In Brazil, President Jair Bolsonaro defied his country's own medical authorities by participating in multiple rallies supporting his government. The right-wing former military officer was even shaking hands with supporters and holding children in his arms.

And in Nicaragua, President Daniel Ortega has turned the coronavirus pandemic into a political issue, saying his opponents are the ones who want people to stay home to create a financial crisis, undermining the country and his government.

Read more here:

12:12 a.m. ET, May 30, 2020

Almost 25,000 new US coronavirus cases in 24 hours

There are now at least 1,746,019 cases of coronavirus in the US, according to Johns Hopkins University's tally, with 102,809 total deaths.

On Friday, Johns Hopkins University reported 24,266 new cases and 1,193 deaths. 

The totals include cases from all 50 states, the District of Columbia and other US territories, as well as repatriated cases. 

4:42 p.m. ET, May 30, 2020

How a country of 97 million people managed to keep its coronavirus death toll at zero

From CNN's Nectar Gan

Passengers sit at a departure lounge at Hanoi airport in Hanoi, Vietnam, on Thursday, May 7.
Passengers sit at a departure lounge at Hanoi airport in Hanoi, Vietnam, on Thursday, May 7. Hau Dinh/AP

When the world looked to Asia for successful examples in handling the novel coronavirus outbreak, most eyes were on South Korea, Taiwan and Hong Kong.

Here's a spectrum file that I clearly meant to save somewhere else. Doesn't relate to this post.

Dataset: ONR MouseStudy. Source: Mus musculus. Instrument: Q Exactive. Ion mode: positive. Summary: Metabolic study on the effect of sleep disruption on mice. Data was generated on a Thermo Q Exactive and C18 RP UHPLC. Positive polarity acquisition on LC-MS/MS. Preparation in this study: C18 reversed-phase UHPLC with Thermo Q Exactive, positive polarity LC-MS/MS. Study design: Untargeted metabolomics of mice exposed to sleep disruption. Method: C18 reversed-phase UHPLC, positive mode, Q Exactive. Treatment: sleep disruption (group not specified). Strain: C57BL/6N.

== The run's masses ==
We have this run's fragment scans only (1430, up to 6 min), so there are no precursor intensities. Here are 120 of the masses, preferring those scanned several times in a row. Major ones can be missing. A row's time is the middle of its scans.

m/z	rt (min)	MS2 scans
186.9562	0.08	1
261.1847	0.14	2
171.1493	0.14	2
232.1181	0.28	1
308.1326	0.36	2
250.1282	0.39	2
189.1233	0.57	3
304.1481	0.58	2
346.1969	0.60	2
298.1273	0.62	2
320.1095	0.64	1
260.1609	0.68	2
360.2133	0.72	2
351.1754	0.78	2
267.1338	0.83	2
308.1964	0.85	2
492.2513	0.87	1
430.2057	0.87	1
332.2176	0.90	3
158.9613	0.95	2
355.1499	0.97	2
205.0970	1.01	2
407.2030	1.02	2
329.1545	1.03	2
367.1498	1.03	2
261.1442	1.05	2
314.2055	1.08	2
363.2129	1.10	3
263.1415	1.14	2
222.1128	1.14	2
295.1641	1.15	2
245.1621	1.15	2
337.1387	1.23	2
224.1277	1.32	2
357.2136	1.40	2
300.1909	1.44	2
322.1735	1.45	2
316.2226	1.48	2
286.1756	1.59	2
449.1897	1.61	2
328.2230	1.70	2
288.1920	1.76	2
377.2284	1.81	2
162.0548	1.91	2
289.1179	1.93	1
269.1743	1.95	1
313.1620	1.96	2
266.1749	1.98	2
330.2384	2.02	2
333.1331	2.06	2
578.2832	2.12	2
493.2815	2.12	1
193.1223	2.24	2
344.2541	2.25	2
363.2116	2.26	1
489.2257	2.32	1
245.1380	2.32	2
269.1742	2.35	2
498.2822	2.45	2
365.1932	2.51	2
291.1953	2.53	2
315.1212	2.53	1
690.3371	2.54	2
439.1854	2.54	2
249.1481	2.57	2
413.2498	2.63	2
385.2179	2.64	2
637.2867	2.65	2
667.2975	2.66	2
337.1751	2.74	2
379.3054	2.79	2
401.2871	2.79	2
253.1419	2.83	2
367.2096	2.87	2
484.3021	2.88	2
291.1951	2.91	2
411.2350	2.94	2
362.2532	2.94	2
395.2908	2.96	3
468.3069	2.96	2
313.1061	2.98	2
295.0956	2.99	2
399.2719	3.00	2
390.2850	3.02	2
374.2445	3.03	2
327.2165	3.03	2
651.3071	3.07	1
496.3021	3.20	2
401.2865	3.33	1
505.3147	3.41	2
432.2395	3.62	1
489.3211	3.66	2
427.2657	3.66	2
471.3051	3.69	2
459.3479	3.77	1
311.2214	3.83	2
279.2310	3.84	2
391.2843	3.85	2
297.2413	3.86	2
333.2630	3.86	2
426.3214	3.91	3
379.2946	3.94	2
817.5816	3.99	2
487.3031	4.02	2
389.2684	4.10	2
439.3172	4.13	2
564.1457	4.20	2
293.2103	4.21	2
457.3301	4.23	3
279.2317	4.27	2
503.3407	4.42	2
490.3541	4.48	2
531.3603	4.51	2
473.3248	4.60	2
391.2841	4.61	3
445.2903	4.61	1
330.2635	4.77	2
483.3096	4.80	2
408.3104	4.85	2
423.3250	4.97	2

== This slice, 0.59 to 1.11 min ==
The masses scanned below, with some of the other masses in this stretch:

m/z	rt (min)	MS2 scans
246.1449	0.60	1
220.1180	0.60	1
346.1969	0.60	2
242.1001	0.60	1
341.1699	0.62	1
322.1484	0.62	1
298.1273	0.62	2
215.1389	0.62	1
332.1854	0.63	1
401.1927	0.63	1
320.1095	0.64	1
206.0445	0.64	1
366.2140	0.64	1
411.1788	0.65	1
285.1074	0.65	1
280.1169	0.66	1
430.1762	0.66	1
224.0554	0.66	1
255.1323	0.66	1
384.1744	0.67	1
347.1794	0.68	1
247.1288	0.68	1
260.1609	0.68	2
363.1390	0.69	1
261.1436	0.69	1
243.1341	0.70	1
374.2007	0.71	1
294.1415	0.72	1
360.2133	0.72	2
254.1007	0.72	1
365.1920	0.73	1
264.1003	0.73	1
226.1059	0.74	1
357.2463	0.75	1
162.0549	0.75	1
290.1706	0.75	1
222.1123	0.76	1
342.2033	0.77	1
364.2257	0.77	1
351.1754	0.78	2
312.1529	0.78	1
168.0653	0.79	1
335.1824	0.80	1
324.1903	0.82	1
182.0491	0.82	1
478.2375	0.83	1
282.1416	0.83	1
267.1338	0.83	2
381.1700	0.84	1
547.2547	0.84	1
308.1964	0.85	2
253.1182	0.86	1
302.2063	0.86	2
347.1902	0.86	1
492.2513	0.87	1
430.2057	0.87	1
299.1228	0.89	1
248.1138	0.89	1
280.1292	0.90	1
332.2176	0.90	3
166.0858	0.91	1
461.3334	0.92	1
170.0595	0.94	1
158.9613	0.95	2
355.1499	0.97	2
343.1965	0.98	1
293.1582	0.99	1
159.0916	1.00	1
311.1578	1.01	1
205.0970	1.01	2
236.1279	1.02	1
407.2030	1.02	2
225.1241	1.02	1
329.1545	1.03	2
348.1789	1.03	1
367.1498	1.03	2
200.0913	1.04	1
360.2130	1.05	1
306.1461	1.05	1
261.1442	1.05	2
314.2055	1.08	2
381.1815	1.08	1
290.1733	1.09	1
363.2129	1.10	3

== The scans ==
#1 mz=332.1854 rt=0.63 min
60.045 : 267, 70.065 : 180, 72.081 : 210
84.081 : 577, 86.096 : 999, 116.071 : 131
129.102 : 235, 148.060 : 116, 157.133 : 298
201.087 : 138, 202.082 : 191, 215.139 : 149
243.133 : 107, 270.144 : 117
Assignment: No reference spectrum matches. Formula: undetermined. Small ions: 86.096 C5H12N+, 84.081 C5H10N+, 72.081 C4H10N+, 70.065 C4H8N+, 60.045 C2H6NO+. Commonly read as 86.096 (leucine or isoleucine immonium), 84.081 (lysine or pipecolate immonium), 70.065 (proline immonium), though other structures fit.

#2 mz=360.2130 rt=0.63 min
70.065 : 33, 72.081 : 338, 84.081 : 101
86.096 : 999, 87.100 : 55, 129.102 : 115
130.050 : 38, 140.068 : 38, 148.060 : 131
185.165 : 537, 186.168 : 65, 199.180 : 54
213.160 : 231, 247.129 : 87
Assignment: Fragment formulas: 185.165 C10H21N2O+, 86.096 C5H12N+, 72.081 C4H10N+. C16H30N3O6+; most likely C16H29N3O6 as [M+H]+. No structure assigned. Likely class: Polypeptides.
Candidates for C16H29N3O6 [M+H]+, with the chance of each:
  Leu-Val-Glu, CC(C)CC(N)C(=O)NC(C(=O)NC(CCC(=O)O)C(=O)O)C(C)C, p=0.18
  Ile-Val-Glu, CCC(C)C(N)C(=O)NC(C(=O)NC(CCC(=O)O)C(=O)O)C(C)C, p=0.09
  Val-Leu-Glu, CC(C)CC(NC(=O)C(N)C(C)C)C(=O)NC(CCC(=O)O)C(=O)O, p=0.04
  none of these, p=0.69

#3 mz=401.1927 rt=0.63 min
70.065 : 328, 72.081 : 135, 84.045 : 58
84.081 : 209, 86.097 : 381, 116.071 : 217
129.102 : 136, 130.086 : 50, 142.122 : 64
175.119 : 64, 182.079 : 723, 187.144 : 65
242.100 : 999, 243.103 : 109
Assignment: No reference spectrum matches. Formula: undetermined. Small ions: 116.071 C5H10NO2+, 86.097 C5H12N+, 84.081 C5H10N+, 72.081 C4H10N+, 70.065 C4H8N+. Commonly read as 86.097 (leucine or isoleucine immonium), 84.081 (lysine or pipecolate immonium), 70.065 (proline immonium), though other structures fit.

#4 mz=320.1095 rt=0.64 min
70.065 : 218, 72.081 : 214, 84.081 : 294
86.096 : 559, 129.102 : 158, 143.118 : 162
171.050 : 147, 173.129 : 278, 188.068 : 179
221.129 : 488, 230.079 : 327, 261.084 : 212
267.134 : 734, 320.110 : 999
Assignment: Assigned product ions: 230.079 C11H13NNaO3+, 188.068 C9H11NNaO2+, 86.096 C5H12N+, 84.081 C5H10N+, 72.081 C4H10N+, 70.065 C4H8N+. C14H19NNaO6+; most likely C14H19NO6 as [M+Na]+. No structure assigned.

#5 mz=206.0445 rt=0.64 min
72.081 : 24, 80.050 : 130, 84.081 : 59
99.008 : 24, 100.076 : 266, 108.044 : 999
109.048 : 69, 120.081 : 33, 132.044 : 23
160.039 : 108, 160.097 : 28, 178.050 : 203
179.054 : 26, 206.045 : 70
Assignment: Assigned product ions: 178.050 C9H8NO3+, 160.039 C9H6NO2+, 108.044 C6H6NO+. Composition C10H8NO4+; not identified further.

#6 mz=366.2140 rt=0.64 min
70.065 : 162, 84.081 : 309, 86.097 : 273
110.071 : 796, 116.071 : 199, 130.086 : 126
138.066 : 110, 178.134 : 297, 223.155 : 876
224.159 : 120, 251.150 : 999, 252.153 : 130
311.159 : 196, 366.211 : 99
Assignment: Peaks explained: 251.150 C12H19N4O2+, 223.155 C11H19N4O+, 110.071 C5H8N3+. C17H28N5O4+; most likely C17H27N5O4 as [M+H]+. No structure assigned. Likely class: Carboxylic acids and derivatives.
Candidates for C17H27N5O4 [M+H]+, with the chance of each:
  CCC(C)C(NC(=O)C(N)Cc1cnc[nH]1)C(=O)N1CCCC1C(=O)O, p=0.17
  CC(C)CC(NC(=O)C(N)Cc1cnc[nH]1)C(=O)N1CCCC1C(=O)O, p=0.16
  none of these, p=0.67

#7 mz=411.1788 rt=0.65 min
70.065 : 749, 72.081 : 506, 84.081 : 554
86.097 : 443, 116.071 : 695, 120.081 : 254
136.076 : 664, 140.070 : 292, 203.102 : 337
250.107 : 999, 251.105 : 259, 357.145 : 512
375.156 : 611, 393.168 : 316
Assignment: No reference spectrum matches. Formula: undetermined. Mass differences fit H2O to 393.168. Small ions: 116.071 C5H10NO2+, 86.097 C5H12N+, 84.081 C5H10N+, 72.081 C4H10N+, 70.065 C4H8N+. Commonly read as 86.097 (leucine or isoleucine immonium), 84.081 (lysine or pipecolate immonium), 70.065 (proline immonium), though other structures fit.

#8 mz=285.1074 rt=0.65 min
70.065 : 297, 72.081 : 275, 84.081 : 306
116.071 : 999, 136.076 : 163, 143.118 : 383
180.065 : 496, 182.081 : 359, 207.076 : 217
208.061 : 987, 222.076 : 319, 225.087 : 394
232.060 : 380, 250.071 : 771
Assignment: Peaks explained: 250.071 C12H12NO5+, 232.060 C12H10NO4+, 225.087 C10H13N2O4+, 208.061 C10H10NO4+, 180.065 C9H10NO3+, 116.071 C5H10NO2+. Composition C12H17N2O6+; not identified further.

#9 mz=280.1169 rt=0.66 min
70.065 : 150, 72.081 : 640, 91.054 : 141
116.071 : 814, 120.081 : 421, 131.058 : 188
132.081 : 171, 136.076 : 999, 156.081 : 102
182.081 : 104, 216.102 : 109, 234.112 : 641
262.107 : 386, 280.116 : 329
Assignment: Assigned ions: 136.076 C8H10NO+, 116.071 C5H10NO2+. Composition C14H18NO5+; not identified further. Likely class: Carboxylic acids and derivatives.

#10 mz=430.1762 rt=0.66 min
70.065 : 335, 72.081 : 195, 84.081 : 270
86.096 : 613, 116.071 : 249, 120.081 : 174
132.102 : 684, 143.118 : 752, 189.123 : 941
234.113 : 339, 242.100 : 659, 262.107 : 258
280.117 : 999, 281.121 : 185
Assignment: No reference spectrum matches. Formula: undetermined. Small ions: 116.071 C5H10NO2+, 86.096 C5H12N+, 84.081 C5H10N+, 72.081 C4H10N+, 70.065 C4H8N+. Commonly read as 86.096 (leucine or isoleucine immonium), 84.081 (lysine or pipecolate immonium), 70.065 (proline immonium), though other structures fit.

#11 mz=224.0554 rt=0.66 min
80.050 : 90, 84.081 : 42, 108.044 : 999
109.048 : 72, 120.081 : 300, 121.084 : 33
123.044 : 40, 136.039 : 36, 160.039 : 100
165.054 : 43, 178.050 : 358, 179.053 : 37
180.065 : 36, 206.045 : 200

But there's one overlooked success story -- Vietnam.

The country of 97 million people is yet to report a single coronavirus-related death, and on Saturday had just 328 confirmed cases, despite its long border with China and the millions of Chinese visitors it receives each year.

This is all the more remarkable considering Vietnam is a low-middle income country with a much less advanced health care system than others in the region. It only has eight doctors for every 10,000 people, a third of the ratio in South Korea, according to the World Bank.

After a three-week nationwide lockdown, Vietnam lifted social distancing rules in late April. It hasn't reported any local infections for more than 40 days. Businesses and schools have reopened, and life is gradually returning to normal.

To skeptics, Vietnam's official numbers may seem too good to be true. But Guy Thwaites, an infectious disease doctor who works in one of the main hospitals designated by the Vietnamese government to treat Covid-19 patients, said the numbers matched the reality on the ground.

"I go to the wards every day, I know the cases, I know there has been no death," said Thwaites, who also heads the Oxford University Clinical Research Unit in Ho Chi Minh City.

Read more here:

11:09 p.m. ET, May 29, 2020

It's midnight in Brasilia and 11 a.m. in Hong Kong. Here are today's top coronavirus headlines